He that would govern others first should be master of himself. – Philip Massinger
I remember hearing last summer that the folks running New York City were toying with the idea of a beverage ban in order to help combat obesity and related health issues. I remember thinking, “There are so many things wrong with that idea, it will never see the light of day.”
Boy, was I ever wrong.
NYC Mayor Bloomberg’s beverage ban will take effect tomorrow, and then the government-regulated fun begins. According to the New York Post, if you’re out and about and drinking soda, you’re not getting more than 16 oz. If you want more than that, you’ll have to buy another one. No big deal – except that your price-per-ounce just nearly doubled. Oh, and that it’s nobody’s business whether you drink soda and in what quantity. There’s that, too.
I also wonder how much time and money went into developing and administering this law. But then, NYC gets $200 a pop (get it?) each time someone breaks it. So perhaps it’ll all work out.
The biggest issue with this for-the-good-of-the-people ban is that it flies in the face of the fundamental truth that each person is accountable for him or herself. For all the research compiled for this ban, for all the good intentions, peel away all the rhetoric and the details and what remains is simply one group of “enlightened” who believe they know what is best for another group.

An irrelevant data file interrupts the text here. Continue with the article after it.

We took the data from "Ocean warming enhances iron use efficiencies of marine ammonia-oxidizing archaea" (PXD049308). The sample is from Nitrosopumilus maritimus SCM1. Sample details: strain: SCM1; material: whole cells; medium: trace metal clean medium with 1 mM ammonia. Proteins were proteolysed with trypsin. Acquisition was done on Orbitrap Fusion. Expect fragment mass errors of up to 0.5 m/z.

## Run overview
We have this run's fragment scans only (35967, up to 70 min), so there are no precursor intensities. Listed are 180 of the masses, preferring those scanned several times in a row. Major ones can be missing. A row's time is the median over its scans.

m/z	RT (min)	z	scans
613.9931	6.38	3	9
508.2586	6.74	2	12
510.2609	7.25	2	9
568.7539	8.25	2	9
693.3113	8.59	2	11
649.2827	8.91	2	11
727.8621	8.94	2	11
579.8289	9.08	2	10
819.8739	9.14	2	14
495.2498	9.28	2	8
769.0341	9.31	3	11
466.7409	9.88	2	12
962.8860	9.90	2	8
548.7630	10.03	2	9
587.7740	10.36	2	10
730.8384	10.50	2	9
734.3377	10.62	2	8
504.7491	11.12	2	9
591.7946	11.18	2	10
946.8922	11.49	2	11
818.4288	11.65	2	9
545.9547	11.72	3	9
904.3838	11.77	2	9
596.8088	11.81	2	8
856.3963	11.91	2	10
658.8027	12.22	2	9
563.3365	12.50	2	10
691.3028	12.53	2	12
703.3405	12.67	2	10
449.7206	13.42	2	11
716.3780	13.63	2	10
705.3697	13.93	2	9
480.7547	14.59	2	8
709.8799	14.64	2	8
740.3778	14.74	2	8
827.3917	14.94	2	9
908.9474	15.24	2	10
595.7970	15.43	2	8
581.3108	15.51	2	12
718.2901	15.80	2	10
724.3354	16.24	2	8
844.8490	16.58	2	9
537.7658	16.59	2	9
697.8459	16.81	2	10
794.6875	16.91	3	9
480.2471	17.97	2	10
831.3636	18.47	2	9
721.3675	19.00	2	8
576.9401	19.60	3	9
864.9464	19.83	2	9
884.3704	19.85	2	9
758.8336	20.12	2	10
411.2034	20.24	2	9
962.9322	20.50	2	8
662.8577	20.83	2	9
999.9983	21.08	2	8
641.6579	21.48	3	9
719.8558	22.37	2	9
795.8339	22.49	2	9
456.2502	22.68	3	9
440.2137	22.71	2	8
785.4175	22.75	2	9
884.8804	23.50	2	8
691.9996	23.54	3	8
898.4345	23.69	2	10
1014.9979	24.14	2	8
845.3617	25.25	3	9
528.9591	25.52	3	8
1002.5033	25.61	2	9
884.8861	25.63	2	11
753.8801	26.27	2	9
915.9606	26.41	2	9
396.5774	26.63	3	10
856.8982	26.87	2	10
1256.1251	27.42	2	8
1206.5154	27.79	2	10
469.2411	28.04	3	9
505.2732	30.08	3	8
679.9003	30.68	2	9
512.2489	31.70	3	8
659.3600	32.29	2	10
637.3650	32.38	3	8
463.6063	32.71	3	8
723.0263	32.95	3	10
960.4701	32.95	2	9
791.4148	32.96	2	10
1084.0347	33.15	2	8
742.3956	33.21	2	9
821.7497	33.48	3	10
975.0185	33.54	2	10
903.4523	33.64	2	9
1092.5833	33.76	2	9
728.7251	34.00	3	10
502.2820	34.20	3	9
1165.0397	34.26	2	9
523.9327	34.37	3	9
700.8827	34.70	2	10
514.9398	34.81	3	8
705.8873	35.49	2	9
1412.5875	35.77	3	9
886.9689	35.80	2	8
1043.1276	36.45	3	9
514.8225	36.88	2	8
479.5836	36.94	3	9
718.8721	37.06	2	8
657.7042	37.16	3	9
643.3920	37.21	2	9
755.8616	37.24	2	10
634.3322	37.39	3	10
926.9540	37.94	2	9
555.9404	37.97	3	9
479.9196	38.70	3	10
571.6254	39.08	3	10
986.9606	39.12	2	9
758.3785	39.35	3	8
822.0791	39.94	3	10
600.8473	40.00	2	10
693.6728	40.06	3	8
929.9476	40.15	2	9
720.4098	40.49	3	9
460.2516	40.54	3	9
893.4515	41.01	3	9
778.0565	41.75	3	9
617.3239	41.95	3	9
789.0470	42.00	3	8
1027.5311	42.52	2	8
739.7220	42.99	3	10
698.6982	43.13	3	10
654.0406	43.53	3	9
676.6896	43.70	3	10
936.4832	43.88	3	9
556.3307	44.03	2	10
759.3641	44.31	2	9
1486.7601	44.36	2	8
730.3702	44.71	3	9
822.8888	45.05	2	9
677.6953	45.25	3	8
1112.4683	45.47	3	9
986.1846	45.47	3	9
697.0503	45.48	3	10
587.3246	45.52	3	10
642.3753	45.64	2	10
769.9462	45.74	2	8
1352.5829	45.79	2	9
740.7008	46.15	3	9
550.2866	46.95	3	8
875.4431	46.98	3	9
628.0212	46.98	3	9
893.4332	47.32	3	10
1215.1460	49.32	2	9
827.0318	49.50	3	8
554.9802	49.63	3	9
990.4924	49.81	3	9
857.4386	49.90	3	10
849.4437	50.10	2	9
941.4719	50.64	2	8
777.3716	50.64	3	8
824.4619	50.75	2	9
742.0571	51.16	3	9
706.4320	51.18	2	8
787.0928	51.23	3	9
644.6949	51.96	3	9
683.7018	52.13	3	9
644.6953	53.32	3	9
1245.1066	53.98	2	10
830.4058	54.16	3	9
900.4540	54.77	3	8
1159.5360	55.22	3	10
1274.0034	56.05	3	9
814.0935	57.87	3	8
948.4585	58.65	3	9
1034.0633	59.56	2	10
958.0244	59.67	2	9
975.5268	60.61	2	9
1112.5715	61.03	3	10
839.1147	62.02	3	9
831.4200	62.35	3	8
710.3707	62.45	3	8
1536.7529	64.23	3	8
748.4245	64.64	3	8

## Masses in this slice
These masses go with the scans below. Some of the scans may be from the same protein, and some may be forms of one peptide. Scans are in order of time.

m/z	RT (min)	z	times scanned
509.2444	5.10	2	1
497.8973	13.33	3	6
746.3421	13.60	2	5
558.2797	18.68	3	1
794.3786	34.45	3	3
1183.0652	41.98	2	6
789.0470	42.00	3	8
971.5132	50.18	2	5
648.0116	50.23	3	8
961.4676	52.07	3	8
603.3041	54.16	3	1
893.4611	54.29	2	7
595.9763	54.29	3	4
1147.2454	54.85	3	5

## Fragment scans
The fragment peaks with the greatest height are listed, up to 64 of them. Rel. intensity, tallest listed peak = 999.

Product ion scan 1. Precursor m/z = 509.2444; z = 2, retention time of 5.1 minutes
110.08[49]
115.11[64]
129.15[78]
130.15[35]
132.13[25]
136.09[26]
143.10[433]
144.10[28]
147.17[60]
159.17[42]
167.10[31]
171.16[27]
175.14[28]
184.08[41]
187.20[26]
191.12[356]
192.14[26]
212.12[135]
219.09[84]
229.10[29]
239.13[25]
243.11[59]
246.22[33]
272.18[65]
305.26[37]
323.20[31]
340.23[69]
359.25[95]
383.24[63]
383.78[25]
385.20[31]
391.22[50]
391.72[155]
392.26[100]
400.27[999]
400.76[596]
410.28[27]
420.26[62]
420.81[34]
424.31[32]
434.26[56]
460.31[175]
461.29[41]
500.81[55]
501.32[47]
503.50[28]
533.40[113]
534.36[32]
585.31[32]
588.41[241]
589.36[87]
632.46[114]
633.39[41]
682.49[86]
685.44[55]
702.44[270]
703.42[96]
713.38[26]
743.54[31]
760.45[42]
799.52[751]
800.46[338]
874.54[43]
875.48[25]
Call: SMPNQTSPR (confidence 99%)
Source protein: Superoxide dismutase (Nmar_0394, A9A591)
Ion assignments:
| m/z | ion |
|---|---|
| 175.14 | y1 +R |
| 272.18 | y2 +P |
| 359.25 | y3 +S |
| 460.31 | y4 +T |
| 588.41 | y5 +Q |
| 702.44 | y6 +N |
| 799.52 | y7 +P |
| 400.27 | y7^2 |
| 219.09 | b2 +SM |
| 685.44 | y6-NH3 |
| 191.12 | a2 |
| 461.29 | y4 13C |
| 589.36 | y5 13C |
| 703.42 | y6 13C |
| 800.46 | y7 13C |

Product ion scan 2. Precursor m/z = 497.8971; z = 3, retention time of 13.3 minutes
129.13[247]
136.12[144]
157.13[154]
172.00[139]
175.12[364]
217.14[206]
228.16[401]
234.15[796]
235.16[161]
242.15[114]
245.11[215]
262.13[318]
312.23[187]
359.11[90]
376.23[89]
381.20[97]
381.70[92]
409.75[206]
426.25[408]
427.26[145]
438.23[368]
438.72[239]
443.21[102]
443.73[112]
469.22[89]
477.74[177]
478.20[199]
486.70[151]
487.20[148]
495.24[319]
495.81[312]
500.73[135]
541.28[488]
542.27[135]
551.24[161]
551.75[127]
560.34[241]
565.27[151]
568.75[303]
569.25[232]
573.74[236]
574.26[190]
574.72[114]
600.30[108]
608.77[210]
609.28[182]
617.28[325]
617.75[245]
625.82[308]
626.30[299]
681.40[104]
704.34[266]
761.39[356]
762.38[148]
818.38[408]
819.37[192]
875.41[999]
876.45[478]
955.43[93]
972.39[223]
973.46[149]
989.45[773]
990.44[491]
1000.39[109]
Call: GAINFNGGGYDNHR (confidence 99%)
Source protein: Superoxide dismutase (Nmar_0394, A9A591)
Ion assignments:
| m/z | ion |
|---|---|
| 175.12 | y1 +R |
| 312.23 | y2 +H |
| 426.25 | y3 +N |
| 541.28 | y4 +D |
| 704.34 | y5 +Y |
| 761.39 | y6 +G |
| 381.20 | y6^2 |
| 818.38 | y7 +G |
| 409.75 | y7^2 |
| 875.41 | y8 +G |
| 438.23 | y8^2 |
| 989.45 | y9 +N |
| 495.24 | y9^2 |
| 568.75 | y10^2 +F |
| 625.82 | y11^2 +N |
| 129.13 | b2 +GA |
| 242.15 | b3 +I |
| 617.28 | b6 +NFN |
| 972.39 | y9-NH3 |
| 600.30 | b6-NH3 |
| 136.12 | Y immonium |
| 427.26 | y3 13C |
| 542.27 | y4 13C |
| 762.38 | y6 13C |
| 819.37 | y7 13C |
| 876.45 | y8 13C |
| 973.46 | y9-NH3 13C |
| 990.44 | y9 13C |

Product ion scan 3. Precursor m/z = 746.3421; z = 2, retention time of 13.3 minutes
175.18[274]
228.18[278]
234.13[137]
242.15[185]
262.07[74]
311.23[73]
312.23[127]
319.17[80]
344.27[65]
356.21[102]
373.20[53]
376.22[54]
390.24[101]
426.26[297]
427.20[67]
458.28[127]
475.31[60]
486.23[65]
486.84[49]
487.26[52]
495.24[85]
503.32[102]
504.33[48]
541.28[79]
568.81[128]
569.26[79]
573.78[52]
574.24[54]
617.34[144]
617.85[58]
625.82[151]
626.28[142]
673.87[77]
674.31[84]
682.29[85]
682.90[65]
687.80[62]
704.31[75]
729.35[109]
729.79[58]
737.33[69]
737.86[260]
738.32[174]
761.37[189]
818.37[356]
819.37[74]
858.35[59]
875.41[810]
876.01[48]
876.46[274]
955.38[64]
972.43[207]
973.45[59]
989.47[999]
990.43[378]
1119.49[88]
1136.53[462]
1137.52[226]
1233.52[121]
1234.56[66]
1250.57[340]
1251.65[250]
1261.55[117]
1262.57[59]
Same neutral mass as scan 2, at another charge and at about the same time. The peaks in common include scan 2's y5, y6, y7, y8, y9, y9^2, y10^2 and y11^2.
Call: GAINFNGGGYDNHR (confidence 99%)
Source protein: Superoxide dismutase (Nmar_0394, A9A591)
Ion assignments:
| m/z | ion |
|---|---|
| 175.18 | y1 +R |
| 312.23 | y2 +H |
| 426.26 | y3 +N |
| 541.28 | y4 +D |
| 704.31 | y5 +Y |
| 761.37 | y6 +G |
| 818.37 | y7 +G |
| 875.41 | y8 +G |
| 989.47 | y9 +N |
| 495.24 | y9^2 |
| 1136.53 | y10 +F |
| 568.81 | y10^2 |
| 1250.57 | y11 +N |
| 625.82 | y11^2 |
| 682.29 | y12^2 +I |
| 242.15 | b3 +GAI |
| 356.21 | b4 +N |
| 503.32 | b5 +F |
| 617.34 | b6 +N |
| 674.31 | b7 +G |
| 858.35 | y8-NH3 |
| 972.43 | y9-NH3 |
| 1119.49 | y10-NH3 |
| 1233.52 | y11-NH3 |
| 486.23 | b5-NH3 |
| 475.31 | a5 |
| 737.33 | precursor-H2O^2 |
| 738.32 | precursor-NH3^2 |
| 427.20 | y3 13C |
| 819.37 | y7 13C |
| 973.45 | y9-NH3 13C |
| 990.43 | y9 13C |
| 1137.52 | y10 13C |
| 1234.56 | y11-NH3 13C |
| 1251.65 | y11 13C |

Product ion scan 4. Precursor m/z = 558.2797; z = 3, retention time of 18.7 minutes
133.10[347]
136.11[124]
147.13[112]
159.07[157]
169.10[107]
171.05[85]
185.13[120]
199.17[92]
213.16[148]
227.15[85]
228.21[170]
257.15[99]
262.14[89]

I’m sure the folks involved in promoting and approving this ban are pleased with themselves, and there’s probably another camp of individuals that thinks, “Yes! This will finally help all those poor soda-indulgers who can’t help themselves.”
I just can’t help but wonder, are there any soda-drinkers out there actually saying to themselves, “Whew, I am so glad the government stepped in on my behalf. I mean, how else could I possibly monitor my soda intake?”
What do you think? Is this ban a good thing or a bad thing – and why? What are the implications of this manner of attempting to influence the way New Yorkers drink soda?